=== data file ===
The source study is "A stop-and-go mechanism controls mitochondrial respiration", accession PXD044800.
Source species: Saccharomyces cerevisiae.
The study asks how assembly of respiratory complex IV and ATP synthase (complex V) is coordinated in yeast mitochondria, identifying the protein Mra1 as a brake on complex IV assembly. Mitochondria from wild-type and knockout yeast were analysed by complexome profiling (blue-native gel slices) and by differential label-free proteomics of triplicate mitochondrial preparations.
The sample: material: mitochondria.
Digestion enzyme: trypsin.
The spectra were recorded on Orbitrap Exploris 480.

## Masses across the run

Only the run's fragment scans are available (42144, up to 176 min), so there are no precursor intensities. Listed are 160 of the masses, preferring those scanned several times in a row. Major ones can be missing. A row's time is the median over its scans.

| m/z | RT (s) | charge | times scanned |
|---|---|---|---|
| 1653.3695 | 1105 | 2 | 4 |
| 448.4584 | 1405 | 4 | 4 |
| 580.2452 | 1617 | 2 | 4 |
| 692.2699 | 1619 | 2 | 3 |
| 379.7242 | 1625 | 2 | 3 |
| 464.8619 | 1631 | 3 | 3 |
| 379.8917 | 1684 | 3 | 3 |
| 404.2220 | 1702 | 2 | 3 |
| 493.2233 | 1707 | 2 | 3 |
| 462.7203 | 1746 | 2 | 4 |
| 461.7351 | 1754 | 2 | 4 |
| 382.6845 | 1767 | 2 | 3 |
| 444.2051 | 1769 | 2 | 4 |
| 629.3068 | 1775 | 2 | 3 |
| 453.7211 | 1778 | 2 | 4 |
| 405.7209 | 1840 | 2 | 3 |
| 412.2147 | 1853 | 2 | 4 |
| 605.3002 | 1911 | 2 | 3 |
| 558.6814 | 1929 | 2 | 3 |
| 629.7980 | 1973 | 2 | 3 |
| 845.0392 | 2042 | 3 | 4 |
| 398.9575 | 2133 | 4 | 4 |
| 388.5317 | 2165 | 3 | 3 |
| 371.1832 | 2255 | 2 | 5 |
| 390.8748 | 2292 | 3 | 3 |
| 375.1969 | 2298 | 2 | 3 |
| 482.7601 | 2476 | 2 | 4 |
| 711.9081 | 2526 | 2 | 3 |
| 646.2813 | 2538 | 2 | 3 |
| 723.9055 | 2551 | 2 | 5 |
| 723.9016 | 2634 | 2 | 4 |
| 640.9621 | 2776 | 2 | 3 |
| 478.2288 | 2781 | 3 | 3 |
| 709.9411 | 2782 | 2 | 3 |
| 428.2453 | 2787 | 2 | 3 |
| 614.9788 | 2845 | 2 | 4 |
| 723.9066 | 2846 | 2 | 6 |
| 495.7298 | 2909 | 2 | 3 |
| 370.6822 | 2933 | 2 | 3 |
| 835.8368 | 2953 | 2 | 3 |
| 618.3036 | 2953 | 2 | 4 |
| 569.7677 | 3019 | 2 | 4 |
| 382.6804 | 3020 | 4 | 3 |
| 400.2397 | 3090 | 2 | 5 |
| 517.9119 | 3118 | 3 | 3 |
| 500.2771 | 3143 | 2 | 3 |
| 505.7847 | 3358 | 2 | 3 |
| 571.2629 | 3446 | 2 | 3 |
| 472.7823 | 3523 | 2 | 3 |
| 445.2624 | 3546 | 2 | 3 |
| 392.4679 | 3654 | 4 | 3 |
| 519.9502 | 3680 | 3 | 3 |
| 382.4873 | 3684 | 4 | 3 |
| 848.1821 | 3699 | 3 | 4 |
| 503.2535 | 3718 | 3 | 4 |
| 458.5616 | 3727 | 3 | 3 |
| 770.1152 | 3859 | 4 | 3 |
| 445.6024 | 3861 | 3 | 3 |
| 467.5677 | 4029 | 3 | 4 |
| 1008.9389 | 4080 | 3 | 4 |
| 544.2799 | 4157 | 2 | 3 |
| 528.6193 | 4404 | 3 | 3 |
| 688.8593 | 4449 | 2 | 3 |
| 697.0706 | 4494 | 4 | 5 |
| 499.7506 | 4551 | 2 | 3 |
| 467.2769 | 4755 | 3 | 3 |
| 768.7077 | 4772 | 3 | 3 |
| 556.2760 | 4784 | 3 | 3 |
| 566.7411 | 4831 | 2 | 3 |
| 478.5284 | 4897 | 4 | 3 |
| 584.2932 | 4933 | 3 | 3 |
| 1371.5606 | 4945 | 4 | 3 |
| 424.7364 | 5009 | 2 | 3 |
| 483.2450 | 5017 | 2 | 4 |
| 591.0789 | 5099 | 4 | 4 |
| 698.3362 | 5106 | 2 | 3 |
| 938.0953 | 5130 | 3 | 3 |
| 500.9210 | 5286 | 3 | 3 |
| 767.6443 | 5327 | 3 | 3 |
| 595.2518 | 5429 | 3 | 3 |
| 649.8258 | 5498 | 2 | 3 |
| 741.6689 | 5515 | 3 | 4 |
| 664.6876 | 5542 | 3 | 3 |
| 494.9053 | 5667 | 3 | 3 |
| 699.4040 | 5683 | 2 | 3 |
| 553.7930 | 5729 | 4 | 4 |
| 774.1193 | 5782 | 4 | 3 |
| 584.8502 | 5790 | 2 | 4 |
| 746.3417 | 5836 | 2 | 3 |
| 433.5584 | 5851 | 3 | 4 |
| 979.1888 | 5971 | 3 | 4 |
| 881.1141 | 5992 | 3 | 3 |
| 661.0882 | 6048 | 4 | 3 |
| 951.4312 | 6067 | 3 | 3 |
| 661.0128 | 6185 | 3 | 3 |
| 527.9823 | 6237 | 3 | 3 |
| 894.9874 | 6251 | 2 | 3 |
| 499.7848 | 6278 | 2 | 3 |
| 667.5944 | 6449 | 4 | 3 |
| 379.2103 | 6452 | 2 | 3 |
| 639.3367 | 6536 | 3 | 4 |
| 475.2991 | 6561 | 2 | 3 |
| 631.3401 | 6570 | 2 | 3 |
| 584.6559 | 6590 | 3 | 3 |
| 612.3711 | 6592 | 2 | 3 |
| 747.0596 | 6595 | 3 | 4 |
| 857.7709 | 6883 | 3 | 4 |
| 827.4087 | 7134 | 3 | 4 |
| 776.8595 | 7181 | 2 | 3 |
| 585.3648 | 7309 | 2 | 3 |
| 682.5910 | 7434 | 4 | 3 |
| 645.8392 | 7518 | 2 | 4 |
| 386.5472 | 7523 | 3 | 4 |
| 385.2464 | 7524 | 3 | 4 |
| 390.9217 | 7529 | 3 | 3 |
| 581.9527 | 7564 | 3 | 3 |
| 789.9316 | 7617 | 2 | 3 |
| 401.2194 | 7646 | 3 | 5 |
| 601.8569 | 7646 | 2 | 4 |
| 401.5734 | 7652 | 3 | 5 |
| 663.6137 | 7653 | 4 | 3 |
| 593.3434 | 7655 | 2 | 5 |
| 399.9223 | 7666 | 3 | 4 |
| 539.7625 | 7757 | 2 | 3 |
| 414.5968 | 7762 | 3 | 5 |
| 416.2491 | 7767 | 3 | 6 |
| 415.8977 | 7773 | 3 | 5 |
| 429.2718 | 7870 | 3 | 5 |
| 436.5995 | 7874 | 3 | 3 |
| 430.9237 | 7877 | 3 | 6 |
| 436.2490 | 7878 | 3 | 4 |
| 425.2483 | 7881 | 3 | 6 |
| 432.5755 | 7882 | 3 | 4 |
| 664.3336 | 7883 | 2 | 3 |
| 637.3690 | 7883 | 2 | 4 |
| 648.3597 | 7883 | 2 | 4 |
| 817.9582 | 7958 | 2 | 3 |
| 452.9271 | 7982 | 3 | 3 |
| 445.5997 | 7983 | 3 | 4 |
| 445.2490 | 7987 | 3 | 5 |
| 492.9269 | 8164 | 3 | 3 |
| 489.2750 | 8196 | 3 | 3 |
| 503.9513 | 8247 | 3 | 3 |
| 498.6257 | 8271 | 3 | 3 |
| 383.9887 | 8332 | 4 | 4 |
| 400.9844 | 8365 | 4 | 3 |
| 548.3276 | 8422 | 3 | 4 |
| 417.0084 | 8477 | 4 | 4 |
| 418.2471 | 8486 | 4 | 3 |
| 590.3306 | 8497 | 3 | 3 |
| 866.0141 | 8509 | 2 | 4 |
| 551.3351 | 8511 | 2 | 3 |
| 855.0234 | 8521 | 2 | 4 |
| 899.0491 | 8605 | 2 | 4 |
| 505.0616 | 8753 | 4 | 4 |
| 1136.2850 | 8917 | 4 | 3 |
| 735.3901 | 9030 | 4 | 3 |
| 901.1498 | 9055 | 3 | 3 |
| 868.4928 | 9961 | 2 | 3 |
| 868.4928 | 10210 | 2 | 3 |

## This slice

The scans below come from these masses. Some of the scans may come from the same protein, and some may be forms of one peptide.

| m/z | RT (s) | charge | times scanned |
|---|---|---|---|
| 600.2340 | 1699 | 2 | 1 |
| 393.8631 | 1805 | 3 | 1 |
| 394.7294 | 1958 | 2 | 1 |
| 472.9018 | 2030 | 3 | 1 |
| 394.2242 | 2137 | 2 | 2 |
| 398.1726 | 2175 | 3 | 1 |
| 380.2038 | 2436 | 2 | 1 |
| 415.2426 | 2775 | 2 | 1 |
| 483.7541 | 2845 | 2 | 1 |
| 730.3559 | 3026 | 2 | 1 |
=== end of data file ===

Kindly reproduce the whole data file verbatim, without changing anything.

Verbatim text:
The source study is "A stop-and-go mechanism controls mitochondrial respiration", accession PXD044800.
Source species: Saccharomyces cerevisiae.
The study asks how assembly of respiratory complex IV and ATP synthase (complex V) is coordinated in yeast mitochondria, identifying the protein Mra1 as a brake on complex IV assembly. Mitochondria from wild-type and knockout yeast were analysed by complexome profiling (blue-native gel slices) and by differential label-free proteomics of triplicate mitochondrial preparations.
The sample: material: mitochondria.
Digestion enzyme: trypsin.
The spectra were recorded on Orbitrap Exploris 480.

## Masses across the run

Only the run's fragment scans are available (42144, up to 176 min), so there are no precursor intensities. Listed are 160 of the masses, preferring those scanned several times in a row. Major ones can be missing. A row's time is the median over its scans.

| m/z | RT (s) | charge | times scanned |
|---|---|---|---|
| 1653.3695 | 1105 | 2 | 4 |
| 448.4584 | 1405 | 4 | 4 |
| 580.2452 | 1617 | 2 | 4 |
| 692.2699 | 1619 | 2 | 3 |
| 379.7242 | 1625 | 2 | 3 |
| 464.8619 | 1631 | 3 | 3 |
| 379.8917 | 1684 | 3 | 3 |
| 404.2220 | 1702 | 2 | 3 |
| 493.2233 | 1707 | 2 | 3 |
| 462.7203 | 1746 | 2 | 4 |
| 461.7351 | 1754 | 2 | 4 |
| 382.6845 | 1767 | 2 | 3 |
| 444.2051 | 1769 | 2 | 4 |
| 629.3068 | 1775 | 2 | 3 |
| 453.7211 | 1778 | 2 | 4 |
| 405.7209 | 1840 | 2 | 3 |
| 412.2147 | 1853 | 2 | 4 |
| 605.3002 | 1911 | 2 | 3 |
| 558.6814 | 1929 | 2 | 3 |
| 629.7980 | 1973 | 2 | 3 |
| 845.0392 | 2042 | 3 | 4 |
| 398.9575 | 2133 | 4 | 4 |
| 388.5317 | 2165 | 3 | 3 |
| 371.1832 | 2255 | 2 | 5 |
| 390.8748 | 2292 | 3 | 3 |
| 375.1969 | 2298 | 2 | 3 |
| 482.7601 | 2476 | 2 | 4 |
| 711.9081 | 2526 | 2 | 3 |
| 646.2813 | 2538 | 2 | 3 |
| 723.9055 | 2551 | 2 | 5 |
| 723.9016 | 2634 | 2 | 4 |
| 640.9621 | 2776 | 2 | 3 |
| 478.2288 | 2781 | 3 | 3 |
| 709.9411 | 2782 | 2 | 3 |
| 428.2453 | 2787 | 2 | 3 |
| 614.9788 | 2845 | 2 | 4 |
| 723.9066 | 2846 | 2 | 6 |
| 495.7298 | 2909 | 2 | 3 |
| 370.6822 | 2933 | 2 | 3 |
| 835.8368 | 2953 | 2 | 3 |
| 618.3036 | 2953 | 2 | 4 |
| 569.7677 | 3019 | 2 | 4 |
| 382.6804 | 3020 | 4 | 3 |
| 400.2397 | 3090 | 2 | 5 |
| 517.9119 | 3118 | 3 | 3 |
| 500.2771 | 3143 | 2 | 3 |
| 505.7847 | 3358 | 2 | 3 |
| 571.2629 | 3446 | 2 | 3 |
| 472.7823 | 3523 | 2 | 3 |
| 445.2624 | 3546 | 2 | 3 |
| 392.4679 | 3654 | 4 | 3 |
| 519.9502 | 3680 | 3 | 3 |
| 382.4873 | 3684 | 4 | 3 |
| 848.1821 | 3699 | 3 | 4 |
| 503.2535 | 3718 | 3 | 4 |
| 458.5616 | 3727 | 3 | 3 |
| 770.1152 | 3859 | 4 | 3 |
| 445.6024 | 3861 | 3 | 3 |
| 467.5677 | 4029 | 3 | 4 |
| 1008.9389 | 4080 | 3 | 4 |
| 544.2799 | 4157 | 2 | 3 |
| 528.6193 | 4404 | 3 | 3 |
| 688.8593 | 4449 | 2 | 3 |
| 697.0706 | 4494 | 4 | 5 |
| 499.7506 | 4551 | 2 | 3 |
| 467.2769 | 4755 | 3 | 3 |
| 768.7077 | 4772 | 3 | 3 |
| 556.2760 | 4784 | 3 | 3 |
| 566.7411 | 4831 | 2 | 3 |
| 478.5284 | 4897 | 4 | 3 |
| 584.2932 | 4933 | 3 | 3 |
| 1371.5606 | 4945 | 4 | 3 |
| 424.7364 | 5009 | 2 | 3 |
| 483.2450 | 5017 | 2 | 4 |
| 591.0789 | 5099 | 4 | 4 |
| 698.3362 | 5106 | 2 | 3 |
| 938.0953 | 5130 | 3 | 3 |
| 500.9210 | 5286 | 3 | 3 |
| 767.6443 | 5327 | 3 | 3 |
| 595.2518 | 5429 | 3 | 3 |
| 649.8258 | 5498 | 2 | 3 |
| 741.6689 | 5515 | 3 | 4 |
| 664.6876 | 5542 | 3 | 3 |
| 494.9053 | 5667 | 3 | 3 |
| 699.4040 | 5683 | 2 | 3 |
| 553.7930 | 5729 | 4 | 4 |
| 774.1193 | 5782 | 4 | 3 |
| 584.8502 | 5790 | 2 | 4 |
| 746.3417 | 5836 | 2 | 3 |
| 433.5584 | 5851 | 3 | 4 |
| 979.1888 | 5971 | 3 | 4 |
| 881.1141 | 5992 | 3 | 3 |
| 661.0882 | 6048 | 4 | 3 |
| 951.4312 | 6067 | 3 | 3 |
| 661.0128 | 6185 | 3 | 3 |
| 527.9823 | 6237 | 3 | 3 |
| 894.9874 | 6251 | 2 | 3 |
| 499.7848 | 6278 | 2 | 3 |
| 667.5944 | 6449 | 4 | 3 |
| 379.2103 | 6452 | 2 | 3 |
| 639.3367 | 6536 | 3 | 4 |
| 475.2991 | 6561 | 2 | 3 |
| 631.3401 | 6570 | 2 | 3 |
| 584.6559 | 6590 | 3 | 3 |
| 612.3711 | 6592 | 2 | 3 |
| 747.0596 | 6595 | 3 | 4 |
| 857.7709 | 6883 | 3 | 4 |
| 827.4087 | 7134 | 3 | 4 |
| 776.8595 | 7181 | 2 | 3 |
| 585.3648 | 7309 | 2 | 3 |
| 682.5910 | 7434 | 4 | 3 |
| 645.8392 | 7518 | 2 | 4 |
| 386.5472 | 7523 | 3 | 4 |
| 385.2464 | 7524 | 3 | 4 |
| 390.9217 | 7529 | 3 | 3 |
| 581.9527 | 7564 | 3 | 3 |
| 789.9316 | 7617 | 2 | 3 |
| 401.2194 | 7646 | 3 | 5 |
| 601.8569 | 7646 | 2 | 4 |
| 401.5734 | 7652 | 3 | 5 |
| 663.6137 | 7653 | 4 | 3 |
| 593.3434 | 7655 | 2 | 5 |
| 399.9223 | 7666 | 3 | 4 |
| 539.7625 | 7757 | 2 | 3 |
| 414.5968 | 7762 | 3 | 5 |
| 416.2491 | 7767 | 3 | 6 |
| 415.8977 | 7773 | 3 | 5 |
| 429.2718 | 7870 | 3 | 5 |
| 436.5995 | 7874 | 3 | 3 |
| 430.9237 | 7877 | 3 | 6 |
| 436.2490 | 7878 | 3 | 4 |
| 425.2483 | 7881 | 3 | 6 |
| 432.5755 | 7882 | 3 | 4 |
| 664.3336 | 7883 | 2 | 3 |
| 637.3690 | 7883 | 2 | 4 |
| 648.3597 | 7883 | 2 | 4 |
| 817.9582 | 7958 | 2 | 3 |
| 452.9271 | 7982 | 3 | 3 |
| 445.5997 | 7983 | 3 | 4 |
| 445.2490 | 7987 | 3 | 5 |
| 492.9269 | 8164 | 3 | 3 |
| 489.2750 | 8196 | 3 | 3 |
| 503.9513 | 8247 | 3 | 3 |
| 498.6257 | 8271 | 3 | 3 |
| 383.9887 | 8332 | 4 | 4 |
| 400.9844 | 8365 | 4 | 3 |
| 548.3276 | 8422 | 3 | 4 |
| 417.0084 | 8477 | 4 | 4 |
| 418.2471 | 8486 | 4 | 3 |
| 590.3306 | 8497 | 3 | 3 |
| 866.0141 | 8509 | 2 | 4 |
| 551.3351 | 8511 | 2 | 3 |
| 855.0234 | 8521 | 2 | 4 |
| 899.0491 | 8605 | 2 | 4 |
| 505.0616 | 8753 | 4 | 4 |
| 1136.2850 | 8917 | 4 | 3 |
| 735.3901 | 9030 | 4 | 3 |
| 901.1498 | 9055 | 3 | 3 |
| 868.4928 | 9961 | 2 | 3 |
| 868.4928 | 10210 | 2 | 3 |

## This slice

The scans below come from these masses. Some of the scans may come from the same protein, and some may be forms of one peptide.

| m/z | RT (s) | charge | times scanned |
|---|---|---|---|
| 600.2340 | 1699 | 2 | 1 |
| 393.8631 | 1805 | 3 | 1 |
| 394.7294 | 1958 | 2 | 1 |
| 472.9018 | 2030 | 3 | 1 |
| 394.2242 | 2137 | 2 | 2 |
| 398.1726 | 2175 | 3 | 1 |
| 380.2038 | 2436 | 2 | 1 |
| 415.2426 | 2775 | 2 | 1 |
| 483.7541 | 2845 | 2 | 1 |
| 730.3559 | 3026 | 2 | 1 |